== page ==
Although many people are not happy with the results of Kenya’s presidential elections, it is important that Kenyans realise the need to move on as one country. Kenya still remains a largely poor, sick and ignorant country and this calls for an urgent focus on development issues as opposed to perennial politicking.
Clearly the election results did not represent the wishes of the Kenyan people but the fact of the matter is that president Kibaki is the constitutionally recognised leader of the Republic of Kenya. The opposition however, have a right to and indeed ought to seek redress in the courts or even vote the government out of power in parliament through a motion of no confidence.
My insistence is that everything should be done in a lawful manner in order to enable a return to normalcy in the coming year.
Less than an hour after he was declared the winner of this year’s general election, President Mwai Kibaki was hurriedly sworn in at State House Nairobi. The Chief Justice and the Attorney General were present to conduct the ceremony.
The hurried manner in which the swearing in was done makes the whole process suspicious. The president ought to have taken time to calm down tensions and engage the opposition in dialogue and then honor Kenyans for re-electing him by granting them a proper state ceremony.
The sneak swearing in therefore only serves to confirm the president’s and his handlers’ fear that they do not have the mandate to govern. This is indeed a sad day for Kenya. It is yet again a case of an African country failing to hold free and fair elections. The stories of “tribal clashes” in Kenya being aired by the CNNs and Reuters of this world are just a reminder of how stuck in the past Africa still is. This is a big blow to Africa’s self esteem – when open rigging is witnessed and condoned in one its most fledgling democracies.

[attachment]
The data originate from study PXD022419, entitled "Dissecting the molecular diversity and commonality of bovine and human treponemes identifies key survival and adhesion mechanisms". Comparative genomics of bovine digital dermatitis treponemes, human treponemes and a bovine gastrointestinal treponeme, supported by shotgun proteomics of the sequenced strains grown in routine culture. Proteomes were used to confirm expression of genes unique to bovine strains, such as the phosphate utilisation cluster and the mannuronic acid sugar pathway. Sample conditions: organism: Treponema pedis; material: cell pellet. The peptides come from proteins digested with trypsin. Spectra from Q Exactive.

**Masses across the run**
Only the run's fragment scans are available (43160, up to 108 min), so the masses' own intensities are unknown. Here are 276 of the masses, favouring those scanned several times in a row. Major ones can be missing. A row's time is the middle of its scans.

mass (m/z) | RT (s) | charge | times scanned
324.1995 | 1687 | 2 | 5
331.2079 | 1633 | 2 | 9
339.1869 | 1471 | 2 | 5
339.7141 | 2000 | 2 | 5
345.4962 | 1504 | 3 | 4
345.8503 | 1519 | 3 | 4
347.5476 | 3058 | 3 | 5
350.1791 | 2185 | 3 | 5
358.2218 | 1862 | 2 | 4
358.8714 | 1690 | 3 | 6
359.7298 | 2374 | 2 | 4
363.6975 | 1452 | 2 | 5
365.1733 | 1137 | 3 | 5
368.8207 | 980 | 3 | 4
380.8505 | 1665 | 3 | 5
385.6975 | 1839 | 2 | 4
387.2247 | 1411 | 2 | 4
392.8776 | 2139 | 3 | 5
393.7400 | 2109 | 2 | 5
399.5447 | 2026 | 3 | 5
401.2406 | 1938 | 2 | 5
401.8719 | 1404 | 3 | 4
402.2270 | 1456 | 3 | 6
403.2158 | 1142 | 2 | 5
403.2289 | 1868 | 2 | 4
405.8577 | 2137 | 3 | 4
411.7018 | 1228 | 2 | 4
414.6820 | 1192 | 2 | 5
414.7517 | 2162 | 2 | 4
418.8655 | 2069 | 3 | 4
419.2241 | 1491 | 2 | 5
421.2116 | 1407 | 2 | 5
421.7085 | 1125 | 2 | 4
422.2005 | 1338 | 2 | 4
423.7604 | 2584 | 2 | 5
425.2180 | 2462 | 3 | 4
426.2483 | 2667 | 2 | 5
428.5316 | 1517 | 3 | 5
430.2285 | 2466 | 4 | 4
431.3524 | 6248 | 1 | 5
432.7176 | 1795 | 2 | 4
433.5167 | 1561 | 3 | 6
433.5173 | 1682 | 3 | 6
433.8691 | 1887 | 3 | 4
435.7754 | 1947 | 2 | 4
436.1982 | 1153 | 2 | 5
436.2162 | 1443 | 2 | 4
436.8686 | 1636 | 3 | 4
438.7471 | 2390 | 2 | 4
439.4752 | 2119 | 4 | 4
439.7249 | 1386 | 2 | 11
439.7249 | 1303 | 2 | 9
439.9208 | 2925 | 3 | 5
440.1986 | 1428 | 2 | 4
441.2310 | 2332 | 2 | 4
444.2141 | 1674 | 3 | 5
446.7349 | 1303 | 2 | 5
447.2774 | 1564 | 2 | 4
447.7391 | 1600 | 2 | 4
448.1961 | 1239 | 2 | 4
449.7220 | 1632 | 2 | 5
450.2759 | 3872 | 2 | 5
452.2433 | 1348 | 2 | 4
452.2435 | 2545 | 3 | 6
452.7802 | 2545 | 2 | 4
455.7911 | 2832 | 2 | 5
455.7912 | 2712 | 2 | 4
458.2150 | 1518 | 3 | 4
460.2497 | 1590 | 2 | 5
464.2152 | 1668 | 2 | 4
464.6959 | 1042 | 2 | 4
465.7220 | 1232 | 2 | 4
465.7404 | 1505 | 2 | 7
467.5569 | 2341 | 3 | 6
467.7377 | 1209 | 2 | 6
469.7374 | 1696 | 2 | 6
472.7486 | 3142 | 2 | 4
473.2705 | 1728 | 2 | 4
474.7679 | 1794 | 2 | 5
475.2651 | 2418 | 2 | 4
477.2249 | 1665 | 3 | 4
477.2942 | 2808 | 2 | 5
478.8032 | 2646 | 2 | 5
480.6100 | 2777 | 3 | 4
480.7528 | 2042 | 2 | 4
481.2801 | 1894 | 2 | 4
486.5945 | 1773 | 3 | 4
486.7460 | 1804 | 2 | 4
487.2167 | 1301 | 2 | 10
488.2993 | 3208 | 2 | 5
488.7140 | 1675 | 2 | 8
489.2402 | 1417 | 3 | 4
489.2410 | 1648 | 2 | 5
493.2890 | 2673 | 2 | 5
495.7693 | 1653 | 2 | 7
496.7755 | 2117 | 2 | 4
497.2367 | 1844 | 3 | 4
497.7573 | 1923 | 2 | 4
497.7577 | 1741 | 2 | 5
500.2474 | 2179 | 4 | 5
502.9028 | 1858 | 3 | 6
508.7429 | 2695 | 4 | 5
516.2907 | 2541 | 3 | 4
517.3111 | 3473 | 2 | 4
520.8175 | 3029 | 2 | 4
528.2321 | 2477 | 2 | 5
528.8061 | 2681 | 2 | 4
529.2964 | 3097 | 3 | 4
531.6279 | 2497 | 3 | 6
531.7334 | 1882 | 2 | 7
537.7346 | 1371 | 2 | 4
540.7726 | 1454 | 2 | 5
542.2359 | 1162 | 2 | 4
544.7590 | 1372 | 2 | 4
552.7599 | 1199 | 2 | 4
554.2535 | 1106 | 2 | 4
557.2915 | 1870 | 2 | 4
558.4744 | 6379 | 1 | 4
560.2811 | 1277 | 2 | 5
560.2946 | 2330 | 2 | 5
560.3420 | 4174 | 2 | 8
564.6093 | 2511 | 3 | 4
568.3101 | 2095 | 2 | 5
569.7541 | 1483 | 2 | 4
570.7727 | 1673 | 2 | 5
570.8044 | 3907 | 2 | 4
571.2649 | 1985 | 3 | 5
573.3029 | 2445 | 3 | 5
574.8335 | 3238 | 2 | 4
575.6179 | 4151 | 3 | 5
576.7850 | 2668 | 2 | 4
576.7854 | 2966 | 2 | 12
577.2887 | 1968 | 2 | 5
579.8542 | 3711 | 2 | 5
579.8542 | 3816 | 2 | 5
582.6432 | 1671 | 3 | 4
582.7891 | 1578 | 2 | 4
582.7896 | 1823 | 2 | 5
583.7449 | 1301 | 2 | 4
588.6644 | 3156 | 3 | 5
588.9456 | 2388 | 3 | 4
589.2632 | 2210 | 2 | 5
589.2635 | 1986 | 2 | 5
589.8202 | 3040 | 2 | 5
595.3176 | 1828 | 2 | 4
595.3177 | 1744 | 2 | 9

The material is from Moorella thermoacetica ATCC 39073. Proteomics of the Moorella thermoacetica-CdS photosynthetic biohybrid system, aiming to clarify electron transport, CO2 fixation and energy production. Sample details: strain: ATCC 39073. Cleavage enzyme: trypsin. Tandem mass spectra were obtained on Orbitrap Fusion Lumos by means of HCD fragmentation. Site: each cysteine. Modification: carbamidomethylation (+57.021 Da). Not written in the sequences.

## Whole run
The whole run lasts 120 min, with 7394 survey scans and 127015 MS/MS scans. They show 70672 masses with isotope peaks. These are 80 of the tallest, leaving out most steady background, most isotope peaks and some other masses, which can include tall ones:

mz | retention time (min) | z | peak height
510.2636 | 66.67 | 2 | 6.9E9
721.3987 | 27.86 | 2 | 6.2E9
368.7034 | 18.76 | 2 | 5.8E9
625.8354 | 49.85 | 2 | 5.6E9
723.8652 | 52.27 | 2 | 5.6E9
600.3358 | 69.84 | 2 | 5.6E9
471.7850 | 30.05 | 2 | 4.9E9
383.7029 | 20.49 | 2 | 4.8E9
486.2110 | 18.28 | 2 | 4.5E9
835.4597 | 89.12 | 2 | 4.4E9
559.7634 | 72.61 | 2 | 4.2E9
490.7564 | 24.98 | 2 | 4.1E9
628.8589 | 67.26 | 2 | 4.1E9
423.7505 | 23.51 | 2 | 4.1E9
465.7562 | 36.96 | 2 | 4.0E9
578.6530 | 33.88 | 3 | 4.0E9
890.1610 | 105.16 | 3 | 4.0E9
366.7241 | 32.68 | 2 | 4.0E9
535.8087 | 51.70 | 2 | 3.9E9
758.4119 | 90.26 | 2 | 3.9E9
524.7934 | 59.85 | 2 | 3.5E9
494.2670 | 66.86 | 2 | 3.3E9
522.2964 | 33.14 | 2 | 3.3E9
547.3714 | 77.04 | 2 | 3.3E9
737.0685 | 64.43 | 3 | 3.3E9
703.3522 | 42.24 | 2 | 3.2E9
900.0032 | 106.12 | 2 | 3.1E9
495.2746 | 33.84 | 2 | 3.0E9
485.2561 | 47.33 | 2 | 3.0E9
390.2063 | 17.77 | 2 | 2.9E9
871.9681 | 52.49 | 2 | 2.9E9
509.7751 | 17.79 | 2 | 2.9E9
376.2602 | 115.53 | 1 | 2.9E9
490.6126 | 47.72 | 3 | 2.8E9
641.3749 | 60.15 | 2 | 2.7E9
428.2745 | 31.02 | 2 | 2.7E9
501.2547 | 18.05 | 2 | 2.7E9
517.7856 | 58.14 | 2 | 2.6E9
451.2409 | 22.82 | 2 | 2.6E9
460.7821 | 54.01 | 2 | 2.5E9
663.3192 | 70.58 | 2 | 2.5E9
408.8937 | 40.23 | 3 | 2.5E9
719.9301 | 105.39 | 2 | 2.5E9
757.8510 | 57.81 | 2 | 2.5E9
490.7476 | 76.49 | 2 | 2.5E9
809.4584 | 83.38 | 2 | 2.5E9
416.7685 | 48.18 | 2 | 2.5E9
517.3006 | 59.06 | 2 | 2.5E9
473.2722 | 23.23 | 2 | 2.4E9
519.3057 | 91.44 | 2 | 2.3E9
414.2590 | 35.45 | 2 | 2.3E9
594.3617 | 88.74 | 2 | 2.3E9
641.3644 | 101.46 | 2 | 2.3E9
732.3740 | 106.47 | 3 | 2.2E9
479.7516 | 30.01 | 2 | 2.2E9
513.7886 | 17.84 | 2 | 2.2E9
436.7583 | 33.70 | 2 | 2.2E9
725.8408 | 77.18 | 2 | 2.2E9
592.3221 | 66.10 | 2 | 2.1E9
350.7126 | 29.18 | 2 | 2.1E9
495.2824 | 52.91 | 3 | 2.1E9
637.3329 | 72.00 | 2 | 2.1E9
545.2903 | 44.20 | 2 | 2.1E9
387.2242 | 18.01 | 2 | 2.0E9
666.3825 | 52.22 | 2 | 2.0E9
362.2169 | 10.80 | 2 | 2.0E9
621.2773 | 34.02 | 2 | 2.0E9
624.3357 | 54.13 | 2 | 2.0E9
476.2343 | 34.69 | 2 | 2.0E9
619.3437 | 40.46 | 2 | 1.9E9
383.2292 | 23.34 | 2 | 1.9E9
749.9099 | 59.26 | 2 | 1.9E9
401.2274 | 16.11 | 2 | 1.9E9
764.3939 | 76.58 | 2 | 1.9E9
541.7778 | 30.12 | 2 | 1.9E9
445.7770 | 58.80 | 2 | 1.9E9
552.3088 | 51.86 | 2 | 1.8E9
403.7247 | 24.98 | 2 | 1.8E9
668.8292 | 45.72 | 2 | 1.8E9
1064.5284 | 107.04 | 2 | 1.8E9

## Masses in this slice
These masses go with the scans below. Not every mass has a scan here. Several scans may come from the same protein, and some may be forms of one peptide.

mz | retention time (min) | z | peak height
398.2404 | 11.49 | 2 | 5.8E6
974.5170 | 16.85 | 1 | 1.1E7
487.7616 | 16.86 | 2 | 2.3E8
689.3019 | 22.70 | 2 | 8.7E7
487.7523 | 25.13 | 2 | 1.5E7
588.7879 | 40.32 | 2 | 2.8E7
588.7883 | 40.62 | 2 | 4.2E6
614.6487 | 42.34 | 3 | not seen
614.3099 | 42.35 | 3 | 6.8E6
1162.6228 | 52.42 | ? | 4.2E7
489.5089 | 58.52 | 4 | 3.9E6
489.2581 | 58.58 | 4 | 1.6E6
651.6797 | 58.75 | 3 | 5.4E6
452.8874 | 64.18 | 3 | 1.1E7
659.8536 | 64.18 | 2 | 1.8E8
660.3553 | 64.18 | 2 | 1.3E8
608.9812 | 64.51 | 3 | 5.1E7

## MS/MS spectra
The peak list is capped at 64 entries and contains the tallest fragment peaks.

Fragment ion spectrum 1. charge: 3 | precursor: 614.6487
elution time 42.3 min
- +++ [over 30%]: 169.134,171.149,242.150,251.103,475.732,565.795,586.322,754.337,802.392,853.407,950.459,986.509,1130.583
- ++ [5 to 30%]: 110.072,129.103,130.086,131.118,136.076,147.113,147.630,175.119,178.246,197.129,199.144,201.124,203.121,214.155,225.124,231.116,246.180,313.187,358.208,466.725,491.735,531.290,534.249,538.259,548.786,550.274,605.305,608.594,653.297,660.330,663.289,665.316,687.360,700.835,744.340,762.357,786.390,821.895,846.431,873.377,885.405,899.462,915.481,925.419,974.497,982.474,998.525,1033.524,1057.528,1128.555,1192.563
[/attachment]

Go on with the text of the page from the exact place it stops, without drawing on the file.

I hope Kenyans will not use violent means to express their discontent. I hope that the president will move quickly to reconcile the country. I hope that the opposition will act responsibly and desist from making any inflammatory remarks. I hope sanity will prevail.
The electoral commission of Kenya has just announced the results of this year’s general elections. In the end it turned out not to be the close race that most people expected. The president won by over 200,000 votes.
It remains uncertain what the main opposition group, led by Raila Odinga, win do in light of this announcement. Raila had earlier already declared himself the winner and urged the president to concede defeat.
Tensions remain high throughout the country even as the visibly tired Kivuiu is making the announcement on KBC, the government run national broadcaster.
There is high tension in Kenya following the delay in the announcement of the winner of the country’s just concluded general election. The electoral commission had earlier on canceled the tallying of results after irregularities were found in a number of constituencies. The opposition leader has urged the president to concede in light of the fact that nearly 20 of his cabinet ministers were voted out and the opposition’s win of over half of the seats in parliament.
The president’s main challenger claimed victory and gave a rather alarming warning that Kenya could degenerate into the Ivory Coast, a country dubbed as “West Africa’s Kenya” but that was plunged into civil war after disputed elections. It is indeed a very crucial moment in Kenya’s history. This far this country has been one of the most stable on the continent and was seen by many as a model of democracy and progressive governance.
It is also unfortunate that the president has remained quiet over the last three days even as chaos were being reported in various parts of the country. This is a sad moment in Kenya’s history, and yet another setback in the continent’s match towards transparent, liberal democratic governance.